The children on board the Huey Fong cheered when they saw the harbor lights of Hong Kong. Their freight ship, crammed with 3,000 refugees—most of them ethnic Chinese fleeing persecution in Vietnam—had been anchored for twenty-seven days outside the waters of the British colony. Now, for humanitarian reasons, the Hong Kong government was making exception to its policy of not accepting refugees on ships whose first port of call was not Hong Kong. (It said the Huey Fong was destined for Taiwan.)

The refugees found a temporary home, but a crowded one. Already one of the most densely populated cities in the world, Hong Kong had more than 5,000 Vietnamese refugees in camps waiting to be resettled when the Huey Fong docked. These so-called “boat people” were among an estimated 600,000 refugees (United Nations figure) in Southeast Asia, which has become a seething mass of displaced persons who are trying to escape war or communism. The resettlement of Indochinese refugees has been administered by the United Nations High Commissioner for Refugees (UNHCR), which channels the refugees to nations willing to accept them. Support has been requested from humanitarian and religious groups in the West—since provisions for the refugees have been markedly lacking.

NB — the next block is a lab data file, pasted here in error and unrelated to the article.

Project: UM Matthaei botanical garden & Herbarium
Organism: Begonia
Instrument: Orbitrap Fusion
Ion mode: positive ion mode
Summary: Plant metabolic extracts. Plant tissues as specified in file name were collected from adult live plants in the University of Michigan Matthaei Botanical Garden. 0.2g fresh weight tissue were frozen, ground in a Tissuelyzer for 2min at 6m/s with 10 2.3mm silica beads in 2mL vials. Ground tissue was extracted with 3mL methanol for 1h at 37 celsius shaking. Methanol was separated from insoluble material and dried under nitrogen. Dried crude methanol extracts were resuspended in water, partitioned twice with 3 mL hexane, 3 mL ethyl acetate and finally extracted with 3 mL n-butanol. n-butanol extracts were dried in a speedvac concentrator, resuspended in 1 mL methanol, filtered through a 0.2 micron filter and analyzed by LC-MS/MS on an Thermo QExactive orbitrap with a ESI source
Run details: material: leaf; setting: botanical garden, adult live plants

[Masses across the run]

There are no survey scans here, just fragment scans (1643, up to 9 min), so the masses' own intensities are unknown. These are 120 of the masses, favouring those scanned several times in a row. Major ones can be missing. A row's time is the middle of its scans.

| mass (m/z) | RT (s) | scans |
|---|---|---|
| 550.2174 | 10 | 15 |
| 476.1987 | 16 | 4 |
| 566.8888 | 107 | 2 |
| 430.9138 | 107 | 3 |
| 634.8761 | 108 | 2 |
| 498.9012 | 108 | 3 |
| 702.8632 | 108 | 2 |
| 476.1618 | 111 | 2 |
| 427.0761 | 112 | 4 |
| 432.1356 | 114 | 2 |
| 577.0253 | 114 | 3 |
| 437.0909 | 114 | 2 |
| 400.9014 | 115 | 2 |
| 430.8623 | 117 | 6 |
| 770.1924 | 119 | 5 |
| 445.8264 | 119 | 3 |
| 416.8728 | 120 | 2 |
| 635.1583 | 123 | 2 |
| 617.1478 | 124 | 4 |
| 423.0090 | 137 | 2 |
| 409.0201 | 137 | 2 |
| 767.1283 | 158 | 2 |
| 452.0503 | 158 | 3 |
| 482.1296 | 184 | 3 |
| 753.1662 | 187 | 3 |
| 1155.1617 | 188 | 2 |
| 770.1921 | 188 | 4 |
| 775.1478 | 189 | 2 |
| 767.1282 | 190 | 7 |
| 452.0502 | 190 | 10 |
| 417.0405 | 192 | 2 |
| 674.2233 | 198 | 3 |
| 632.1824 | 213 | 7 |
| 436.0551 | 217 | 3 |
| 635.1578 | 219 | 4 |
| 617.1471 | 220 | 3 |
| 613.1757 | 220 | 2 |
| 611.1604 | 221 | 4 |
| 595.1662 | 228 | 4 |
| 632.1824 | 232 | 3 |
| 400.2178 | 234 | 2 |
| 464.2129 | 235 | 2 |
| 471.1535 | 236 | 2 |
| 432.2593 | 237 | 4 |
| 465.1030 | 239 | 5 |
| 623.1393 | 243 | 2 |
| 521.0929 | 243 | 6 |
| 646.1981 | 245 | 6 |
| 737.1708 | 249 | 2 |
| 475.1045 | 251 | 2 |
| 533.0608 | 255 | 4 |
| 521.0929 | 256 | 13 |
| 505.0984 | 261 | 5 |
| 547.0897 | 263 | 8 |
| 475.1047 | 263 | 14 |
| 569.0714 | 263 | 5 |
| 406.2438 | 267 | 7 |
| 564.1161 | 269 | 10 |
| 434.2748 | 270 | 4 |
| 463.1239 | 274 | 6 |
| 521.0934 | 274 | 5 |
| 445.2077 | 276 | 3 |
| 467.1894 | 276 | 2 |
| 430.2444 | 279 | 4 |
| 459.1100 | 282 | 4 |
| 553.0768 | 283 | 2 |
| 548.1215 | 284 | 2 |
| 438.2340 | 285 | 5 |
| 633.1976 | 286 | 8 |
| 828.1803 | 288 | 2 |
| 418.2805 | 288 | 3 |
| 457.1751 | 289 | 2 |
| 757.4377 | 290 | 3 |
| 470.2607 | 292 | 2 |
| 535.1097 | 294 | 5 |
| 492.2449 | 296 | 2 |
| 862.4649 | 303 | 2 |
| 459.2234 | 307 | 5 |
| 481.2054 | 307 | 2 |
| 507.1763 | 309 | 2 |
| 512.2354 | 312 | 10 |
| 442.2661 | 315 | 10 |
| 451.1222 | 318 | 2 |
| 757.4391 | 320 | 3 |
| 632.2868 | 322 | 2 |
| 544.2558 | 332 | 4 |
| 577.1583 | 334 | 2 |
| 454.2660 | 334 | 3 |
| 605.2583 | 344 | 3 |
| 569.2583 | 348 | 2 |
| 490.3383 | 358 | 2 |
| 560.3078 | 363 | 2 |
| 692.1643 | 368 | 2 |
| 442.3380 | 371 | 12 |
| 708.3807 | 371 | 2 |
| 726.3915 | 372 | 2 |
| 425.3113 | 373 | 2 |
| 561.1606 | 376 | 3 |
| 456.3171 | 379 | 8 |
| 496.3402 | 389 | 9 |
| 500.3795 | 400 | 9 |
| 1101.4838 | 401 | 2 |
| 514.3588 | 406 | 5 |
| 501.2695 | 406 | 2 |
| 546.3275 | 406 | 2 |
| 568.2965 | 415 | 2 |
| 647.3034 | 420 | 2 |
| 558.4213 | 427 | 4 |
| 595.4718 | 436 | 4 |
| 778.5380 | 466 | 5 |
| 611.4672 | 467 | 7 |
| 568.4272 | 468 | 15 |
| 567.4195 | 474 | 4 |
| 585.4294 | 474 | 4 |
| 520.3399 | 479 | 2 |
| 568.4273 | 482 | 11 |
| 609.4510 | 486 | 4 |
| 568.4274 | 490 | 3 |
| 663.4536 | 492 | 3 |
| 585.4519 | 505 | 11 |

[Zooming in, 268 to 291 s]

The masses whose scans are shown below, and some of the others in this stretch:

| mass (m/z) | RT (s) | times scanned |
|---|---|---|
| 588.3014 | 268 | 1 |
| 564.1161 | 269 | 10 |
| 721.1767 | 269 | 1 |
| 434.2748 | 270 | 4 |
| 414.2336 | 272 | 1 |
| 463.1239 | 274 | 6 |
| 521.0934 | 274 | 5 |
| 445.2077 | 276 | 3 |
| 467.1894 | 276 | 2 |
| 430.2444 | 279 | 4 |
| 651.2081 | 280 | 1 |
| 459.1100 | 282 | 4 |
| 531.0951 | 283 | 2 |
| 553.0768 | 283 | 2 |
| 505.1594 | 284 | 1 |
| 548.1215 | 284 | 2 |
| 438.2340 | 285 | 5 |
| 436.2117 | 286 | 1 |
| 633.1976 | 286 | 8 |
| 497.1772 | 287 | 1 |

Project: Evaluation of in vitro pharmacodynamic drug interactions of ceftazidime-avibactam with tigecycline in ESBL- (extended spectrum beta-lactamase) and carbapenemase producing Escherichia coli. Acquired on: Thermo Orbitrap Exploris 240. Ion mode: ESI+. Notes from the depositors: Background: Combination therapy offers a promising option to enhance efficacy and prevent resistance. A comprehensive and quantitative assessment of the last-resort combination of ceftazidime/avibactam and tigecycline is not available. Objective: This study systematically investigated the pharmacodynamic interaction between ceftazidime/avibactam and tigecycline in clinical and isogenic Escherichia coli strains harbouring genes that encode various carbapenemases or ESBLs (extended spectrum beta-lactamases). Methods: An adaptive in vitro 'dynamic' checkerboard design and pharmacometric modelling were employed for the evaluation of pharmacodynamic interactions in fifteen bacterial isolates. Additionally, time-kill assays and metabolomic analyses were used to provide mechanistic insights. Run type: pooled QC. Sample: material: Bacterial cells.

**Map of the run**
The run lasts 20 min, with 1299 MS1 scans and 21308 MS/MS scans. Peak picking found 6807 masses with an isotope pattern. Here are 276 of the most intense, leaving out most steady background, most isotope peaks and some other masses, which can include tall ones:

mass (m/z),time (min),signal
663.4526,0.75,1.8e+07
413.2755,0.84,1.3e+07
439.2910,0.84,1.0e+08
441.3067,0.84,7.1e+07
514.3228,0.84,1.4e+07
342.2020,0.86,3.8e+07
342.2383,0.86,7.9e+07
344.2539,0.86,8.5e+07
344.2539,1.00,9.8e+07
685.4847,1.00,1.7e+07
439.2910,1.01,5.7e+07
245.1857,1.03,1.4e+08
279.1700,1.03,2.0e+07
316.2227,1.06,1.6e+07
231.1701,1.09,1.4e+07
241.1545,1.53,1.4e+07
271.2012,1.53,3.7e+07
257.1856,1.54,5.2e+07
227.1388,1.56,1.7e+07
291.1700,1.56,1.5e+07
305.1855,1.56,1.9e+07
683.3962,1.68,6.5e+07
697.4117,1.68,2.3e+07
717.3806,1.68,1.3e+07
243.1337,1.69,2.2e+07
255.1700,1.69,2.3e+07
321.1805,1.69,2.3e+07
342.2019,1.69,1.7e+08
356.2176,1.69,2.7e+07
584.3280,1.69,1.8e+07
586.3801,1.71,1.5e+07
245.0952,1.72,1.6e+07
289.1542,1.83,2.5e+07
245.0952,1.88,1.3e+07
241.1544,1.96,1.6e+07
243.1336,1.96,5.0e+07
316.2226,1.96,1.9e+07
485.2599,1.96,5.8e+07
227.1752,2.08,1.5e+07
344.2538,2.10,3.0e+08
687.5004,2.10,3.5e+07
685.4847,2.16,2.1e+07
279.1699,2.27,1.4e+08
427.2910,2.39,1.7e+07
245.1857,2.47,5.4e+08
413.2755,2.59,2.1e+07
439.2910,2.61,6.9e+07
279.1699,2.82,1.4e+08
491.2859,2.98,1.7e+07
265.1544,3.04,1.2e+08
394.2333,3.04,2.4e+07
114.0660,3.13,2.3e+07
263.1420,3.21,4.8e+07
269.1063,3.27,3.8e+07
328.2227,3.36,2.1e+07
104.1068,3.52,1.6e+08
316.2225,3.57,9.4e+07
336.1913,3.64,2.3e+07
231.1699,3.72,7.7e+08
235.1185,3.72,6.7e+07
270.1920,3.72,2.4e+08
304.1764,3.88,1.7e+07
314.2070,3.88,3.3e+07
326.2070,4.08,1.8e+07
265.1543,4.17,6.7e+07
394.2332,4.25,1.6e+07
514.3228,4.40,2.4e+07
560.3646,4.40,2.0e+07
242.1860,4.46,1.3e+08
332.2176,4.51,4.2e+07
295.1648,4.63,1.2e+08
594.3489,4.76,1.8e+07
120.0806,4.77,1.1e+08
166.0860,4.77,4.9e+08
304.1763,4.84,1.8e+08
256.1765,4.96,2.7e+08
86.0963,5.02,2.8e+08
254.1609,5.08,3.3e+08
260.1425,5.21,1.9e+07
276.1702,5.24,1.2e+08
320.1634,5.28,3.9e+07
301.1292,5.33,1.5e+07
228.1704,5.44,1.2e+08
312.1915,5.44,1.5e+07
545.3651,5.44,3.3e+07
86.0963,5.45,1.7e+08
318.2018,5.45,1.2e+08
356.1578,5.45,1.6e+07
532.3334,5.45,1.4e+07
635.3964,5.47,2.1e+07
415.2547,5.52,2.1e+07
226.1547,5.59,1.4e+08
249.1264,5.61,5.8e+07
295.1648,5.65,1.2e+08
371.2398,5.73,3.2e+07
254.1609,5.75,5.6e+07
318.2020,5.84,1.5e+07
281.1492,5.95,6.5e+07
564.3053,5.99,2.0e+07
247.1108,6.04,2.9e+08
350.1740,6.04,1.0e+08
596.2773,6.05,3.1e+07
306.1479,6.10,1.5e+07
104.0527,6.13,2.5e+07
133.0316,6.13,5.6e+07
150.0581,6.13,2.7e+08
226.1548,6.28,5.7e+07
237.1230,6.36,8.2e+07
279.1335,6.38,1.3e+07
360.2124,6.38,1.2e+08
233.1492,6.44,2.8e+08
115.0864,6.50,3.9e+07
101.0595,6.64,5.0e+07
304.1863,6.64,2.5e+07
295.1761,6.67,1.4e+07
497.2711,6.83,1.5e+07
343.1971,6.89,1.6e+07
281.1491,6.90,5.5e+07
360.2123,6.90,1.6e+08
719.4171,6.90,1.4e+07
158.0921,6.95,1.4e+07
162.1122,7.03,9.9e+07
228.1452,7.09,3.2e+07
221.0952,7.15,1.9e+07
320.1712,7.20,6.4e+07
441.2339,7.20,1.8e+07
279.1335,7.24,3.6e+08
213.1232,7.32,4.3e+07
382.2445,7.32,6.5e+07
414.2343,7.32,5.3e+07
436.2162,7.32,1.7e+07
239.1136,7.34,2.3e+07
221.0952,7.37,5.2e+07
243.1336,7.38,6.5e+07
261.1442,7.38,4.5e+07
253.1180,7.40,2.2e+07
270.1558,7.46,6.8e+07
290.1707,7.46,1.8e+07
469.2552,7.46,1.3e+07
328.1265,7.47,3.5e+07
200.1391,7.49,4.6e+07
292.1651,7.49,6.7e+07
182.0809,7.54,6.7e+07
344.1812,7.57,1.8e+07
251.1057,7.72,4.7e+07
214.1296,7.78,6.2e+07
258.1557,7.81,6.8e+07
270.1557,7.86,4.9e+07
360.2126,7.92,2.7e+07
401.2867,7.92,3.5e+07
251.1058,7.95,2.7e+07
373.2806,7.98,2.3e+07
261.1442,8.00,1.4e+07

The latest agency to offer assistance was the World Relief Commission (WRC), the relief arm of the National Association of Evangelicals. It appointed T. Grady Mangham last month as director of refugee resettlement—a position that will involve finding sponsors for the 50,000 Indochinese refugees expected to arrive in the U.S. by April. Mangham would work from his Christian and Missionary Alliance (CMA) office in Nyack, New York, where he had been a director of CMA missions for Southeast ...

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